Are you as addicted to baking as I am? Are you also, like me, trying to eat healthier food without spending all day and night in the kitchen? This paleo flour blend is for you. When you bake grain-free, you can make delicious treats without all the guilt and gluten. When I stay gluten-free, I have more energy and fewer tummy problems. Even if you’re not technically gluten-intolerant, you may still feel better without it! I also guarantee your hips will thank you. To save time in the kitchen, this flour blend creates a one-stop-shop for gluten-free baking: you measure once and get the benefits of three grain-free flours in precise balance with each other. If you haven’t tried baking without grains yet, whip up a batch of this flour blend! Then start experimenting, and see who you can fool. I bet you’ll be hearing, “I can’t believe this is gluten-free!” in no time.
I like to make my baked goods with a combination of almond flour, tapioca starch (also known as tapioca flour), and coconut flour. The almond flour lends flavor and richness, the tapioca starch adds lightness and helps with browning, and the coconut flour helps achieve a cake-like texture. I’ve been experimenting with the best ratio for these three flours, and have settled upon 3:2:1–three parts almond flour, 2 parts tapioca starch, and 1 part coconut flour. Once you have the right quantities, the next step is to sift the three flours together to make a blend, so that you only need to measure my flour once to make a recipe. You can of course make any amount of this flour blend by following the 3:2:1 ratio; the recipe below will make about four cups.
You can start by using this flour blend in these molten chocolate cakes–just use 6 tablespoons of the blend instead of the smaller quantities of each type of flour. I also used this blend to make a delicious coffee cake this morning–stay tuned for that recipe later this week! I’m experimenting with substituting this flour blend cup-for-cup for all-purpose flour in regular recipes, and will update this post to reflect which recipes I’ve had success with. I can’t guarantee that this will be an effective flour substitute in every case, but it’s a great place to start. If this blend works for you with a particular recipe, leave a comment with a link below so others can try it, too!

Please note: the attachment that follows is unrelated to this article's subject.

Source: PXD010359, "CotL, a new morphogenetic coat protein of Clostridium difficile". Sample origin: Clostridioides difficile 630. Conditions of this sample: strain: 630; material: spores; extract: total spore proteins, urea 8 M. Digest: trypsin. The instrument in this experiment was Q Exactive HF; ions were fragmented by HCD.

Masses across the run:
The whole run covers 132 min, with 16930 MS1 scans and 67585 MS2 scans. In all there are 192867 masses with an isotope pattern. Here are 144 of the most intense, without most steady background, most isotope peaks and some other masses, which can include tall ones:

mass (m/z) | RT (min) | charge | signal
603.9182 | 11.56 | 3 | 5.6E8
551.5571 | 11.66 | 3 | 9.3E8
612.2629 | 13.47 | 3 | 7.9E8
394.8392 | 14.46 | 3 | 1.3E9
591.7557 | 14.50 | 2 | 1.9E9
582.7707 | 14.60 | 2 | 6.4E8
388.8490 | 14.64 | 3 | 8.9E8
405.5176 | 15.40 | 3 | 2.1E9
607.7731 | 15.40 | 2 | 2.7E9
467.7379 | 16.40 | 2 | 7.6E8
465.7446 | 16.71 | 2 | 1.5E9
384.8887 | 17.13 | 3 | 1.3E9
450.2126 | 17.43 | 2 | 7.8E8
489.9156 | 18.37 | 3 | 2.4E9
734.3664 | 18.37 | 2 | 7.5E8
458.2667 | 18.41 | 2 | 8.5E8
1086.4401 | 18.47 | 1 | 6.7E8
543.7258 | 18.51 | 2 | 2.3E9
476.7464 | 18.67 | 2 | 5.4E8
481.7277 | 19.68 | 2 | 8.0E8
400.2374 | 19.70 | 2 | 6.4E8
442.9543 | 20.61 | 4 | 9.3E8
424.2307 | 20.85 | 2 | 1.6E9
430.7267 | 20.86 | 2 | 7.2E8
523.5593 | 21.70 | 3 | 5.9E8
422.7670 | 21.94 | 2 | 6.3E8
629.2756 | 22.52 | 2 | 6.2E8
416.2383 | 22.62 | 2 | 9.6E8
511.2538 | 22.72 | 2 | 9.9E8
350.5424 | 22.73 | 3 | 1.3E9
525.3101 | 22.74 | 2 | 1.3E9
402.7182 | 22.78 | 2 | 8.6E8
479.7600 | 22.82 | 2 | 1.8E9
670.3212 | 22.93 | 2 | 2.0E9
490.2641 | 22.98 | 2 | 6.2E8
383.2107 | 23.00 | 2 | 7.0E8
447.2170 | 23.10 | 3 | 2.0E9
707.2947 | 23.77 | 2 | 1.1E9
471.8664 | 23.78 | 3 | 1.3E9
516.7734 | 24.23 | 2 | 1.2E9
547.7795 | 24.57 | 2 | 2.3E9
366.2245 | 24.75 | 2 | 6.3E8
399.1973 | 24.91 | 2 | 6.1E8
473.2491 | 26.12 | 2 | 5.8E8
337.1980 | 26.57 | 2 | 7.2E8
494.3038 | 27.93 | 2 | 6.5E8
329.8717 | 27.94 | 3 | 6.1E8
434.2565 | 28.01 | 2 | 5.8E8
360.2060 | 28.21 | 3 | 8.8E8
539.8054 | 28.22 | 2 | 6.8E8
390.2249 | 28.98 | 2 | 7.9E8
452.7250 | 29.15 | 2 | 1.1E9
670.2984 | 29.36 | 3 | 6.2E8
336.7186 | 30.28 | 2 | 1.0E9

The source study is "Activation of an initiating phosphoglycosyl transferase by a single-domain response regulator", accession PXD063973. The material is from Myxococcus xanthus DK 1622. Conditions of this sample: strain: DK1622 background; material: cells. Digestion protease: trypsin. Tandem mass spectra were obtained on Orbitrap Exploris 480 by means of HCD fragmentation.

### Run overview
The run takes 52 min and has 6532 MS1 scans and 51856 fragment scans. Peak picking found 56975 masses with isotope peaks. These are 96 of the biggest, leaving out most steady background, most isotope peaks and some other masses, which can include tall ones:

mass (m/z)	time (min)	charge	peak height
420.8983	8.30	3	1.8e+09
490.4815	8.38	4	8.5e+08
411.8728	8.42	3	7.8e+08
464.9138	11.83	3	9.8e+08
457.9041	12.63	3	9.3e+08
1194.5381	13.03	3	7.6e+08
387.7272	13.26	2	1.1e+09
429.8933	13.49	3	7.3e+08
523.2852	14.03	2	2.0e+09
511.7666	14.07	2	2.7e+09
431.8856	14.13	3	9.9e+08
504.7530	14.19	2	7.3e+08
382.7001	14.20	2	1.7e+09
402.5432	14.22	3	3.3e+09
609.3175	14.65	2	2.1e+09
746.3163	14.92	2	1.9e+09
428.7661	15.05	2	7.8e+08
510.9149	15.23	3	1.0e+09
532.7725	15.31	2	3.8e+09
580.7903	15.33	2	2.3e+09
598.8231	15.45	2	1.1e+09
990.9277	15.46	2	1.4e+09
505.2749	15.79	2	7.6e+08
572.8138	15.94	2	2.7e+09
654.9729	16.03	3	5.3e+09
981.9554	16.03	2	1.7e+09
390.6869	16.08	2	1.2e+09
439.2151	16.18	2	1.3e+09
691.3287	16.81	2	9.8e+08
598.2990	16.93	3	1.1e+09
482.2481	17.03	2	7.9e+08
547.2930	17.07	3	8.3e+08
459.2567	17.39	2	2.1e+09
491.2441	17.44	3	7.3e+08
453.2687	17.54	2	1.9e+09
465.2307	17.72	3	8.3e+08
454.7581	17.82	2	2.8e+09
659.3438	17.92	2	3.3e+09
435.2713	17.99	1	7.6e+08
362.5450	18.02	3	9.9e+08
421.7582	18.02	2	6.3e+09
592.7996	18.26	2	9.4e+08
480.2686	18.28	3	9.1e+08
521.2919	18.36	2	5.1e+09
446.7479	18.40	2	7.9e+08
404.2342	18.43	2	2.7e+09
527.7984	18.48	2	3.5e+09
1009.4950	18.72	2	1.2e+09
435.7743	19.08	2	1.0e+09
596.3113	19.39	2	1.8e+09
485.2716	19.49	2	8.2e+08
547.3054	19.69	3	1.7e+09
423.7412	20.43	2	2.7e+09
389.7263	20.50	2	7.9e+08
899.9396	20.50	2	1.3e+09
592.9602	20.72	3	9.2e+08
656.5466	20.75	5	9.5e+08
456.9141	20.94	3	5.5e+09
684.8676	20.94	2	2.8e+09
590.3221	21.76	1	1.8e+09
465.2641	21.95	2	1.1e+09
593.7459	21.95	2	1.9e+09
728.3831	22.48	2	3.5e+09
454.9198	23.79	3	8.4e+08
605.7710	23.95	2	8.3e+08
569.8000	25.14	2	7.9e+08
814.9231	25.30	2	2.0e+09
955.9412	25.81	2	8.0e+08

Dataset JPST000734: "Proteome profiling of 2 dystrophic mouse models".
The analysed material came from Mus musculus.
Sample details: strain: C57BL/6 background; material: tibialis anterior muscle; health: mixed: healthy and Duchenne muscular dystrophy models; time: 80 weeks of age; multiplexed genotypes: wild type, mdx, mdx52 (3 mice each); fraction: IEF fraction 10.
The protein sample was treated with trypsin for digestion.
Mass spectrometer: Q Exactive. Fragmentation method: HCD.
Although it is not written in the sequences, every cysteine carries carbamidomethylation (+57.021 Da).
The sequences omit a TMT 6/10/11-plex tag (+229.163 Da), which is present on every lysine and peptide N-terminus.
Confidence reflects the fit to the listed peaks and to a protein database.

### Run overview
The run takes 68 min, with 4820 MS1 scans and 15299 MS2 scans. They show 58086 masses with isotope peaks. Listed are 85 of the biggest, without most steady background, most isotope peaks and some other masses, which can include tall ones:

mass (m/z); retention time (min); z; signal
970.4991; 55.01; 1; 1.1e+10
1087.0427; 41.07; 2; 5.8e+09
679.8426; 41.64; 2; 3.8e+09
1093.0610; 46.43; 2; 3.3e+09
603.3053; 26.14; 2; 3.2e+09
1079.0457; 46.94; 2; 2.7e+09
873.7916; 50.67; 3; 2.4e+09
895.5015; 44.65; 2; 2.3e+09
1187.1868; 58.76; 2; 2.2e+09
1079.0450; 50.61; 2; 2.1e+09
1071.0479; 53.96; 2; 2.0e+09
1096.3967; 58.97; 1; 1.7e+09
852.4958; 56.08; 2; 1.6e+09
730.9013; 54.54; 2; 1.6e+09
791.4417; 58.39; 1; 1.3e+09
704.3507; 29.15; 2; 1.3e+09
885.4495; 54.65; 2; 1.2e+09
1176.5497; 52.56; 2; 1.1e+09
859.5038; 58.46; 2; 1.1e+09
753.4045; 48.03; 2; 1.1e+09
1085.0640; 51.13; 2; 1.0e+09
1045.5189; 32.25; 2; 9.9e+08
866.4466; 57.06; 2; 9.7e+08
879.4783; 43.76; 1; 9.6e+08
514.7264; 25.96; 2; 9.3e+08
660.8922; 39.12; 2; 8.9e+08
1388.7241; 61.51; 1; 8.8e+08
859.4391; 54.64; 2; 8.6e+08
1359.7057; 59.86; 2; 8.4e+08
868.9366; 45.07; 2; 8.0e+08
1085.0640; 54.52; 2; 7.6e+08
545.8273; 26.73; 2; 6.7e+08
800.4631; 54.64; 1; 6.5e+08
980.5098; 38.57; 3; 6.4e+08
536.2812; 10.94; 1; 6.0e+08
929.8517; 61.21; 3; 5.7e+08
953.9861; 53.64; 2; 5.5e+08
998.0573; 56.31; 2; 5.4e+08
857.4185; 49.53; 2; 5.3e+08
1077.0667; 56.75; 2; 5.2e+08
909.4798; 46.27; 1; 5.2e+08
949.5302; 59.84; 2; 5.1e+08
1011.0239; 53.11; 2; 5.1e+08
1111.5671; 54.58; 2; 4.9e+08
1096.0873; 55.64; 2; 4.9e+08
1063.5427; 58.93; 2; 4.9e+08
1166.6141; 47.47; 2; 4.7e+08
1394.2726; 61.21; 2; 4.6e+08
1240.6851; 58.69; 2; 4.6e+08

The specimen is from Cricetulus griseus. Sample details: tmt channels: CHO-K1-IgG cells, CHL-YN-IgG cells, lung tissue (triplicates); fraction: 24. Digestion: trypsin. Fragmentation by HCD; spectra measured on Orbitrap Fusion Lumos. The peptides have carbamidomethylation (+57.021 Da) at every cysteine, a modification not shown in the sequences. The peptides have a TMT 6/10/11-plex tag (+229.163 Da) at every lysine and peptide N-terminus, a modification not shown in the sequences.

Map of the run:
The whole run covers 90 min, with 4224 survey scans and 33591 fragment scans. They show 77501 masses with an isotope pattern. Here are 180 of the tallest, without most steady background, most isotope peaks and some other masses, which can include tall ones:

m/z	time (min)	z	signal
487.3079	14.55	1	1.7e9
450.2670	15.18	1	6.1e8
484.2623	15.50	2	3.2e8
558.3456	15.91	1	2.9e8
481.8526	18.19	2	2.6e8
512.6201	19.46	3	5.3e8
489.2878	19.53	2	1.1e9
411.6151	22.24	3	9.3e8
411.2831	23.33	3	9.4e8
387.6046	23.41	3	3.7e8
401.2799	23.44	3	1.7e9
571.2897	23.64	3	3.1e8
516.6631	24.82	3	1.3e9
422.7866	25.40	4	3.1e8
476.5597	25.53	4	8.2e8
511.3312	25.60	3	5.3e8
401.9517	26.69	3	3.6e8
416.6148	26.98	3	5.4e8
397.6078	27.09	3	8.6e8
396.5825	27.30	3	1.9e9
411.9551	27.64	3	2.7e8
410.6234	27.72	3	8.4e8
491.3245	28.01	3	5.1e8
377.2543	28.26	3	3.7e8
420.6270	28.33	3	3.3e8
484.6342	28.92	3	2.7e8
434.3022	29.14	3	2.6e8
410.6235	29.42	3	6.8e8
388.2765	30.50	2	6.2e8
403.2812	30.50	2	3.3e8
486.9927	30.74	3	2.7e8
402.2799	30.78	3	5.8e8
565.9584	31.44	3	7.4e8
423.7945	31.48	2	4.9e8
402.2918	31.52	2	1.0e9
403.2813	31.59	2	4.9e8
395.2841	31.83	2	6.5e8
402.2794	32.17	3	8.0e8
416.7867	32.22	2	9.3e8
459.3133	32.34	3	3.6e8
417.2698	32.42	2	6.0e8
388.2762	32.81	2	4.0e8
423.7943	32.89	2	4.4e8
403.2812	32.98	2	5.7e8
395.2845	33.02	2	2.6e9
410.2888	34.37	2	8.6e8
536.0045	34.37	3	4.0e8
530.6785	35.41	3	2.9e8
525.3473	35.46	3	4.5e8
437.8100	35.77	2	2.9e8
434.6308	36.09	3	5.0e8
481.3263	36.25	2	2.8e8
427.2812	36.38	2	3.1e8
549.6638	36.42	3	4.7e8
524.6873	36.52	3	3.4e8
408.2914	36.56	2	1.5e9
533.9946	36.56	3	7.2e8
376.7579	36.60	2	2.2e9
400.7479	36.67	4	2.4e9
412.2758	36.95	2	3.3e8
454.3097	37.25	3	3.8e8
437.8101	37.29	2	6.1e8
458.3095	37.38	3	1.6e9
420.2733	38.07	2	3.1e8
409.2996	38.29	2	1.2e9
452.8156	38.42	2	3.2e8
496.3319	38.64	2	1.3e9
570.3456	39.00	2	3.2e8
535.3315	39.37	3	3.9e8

Update: I used this blend instead of all-purpose flour in this blondie recipe from Smitten Kitchen with great results! I also used coconut sugar instead of brown sugar, but other than that I followed the recipe exactly.
Me and pumpkin–it’s not over! Whenever I have leftover pumpkin in the fridge, I can’t stop myself from adding it to almost all things. This past weekend, I went to see my little sister, who’s 15, cheer at her high school’s last home game of the regular season. The game fell on my dad’s birthday, so I wanted to bring a little something sweet for the post-game celebration. Unfortunately, in addition to her dairy and soy allergies, my sister is also currently avoiding nuts, citrus, and chocolate as part of an anti-migraine diet. And, of course, I wanted whatever I made to be gluten-free.
Well, what was left that COULD go in these treats? Pretty much just pumpkin (and a few coconut products). I ended up making gluten-free, dairy-free, soy-free, and nut-free pumpkin cupcakes, and while I didn’t think they were good enough to share with all of you, my sister really liked them.
The cupcakes only used a cup or so of pumpkin, so I was left with some extra, which was burning a hole in my pocket/fridge… Can that expression apply to food you really want to use up? Or is it only for money you’re dying to spend?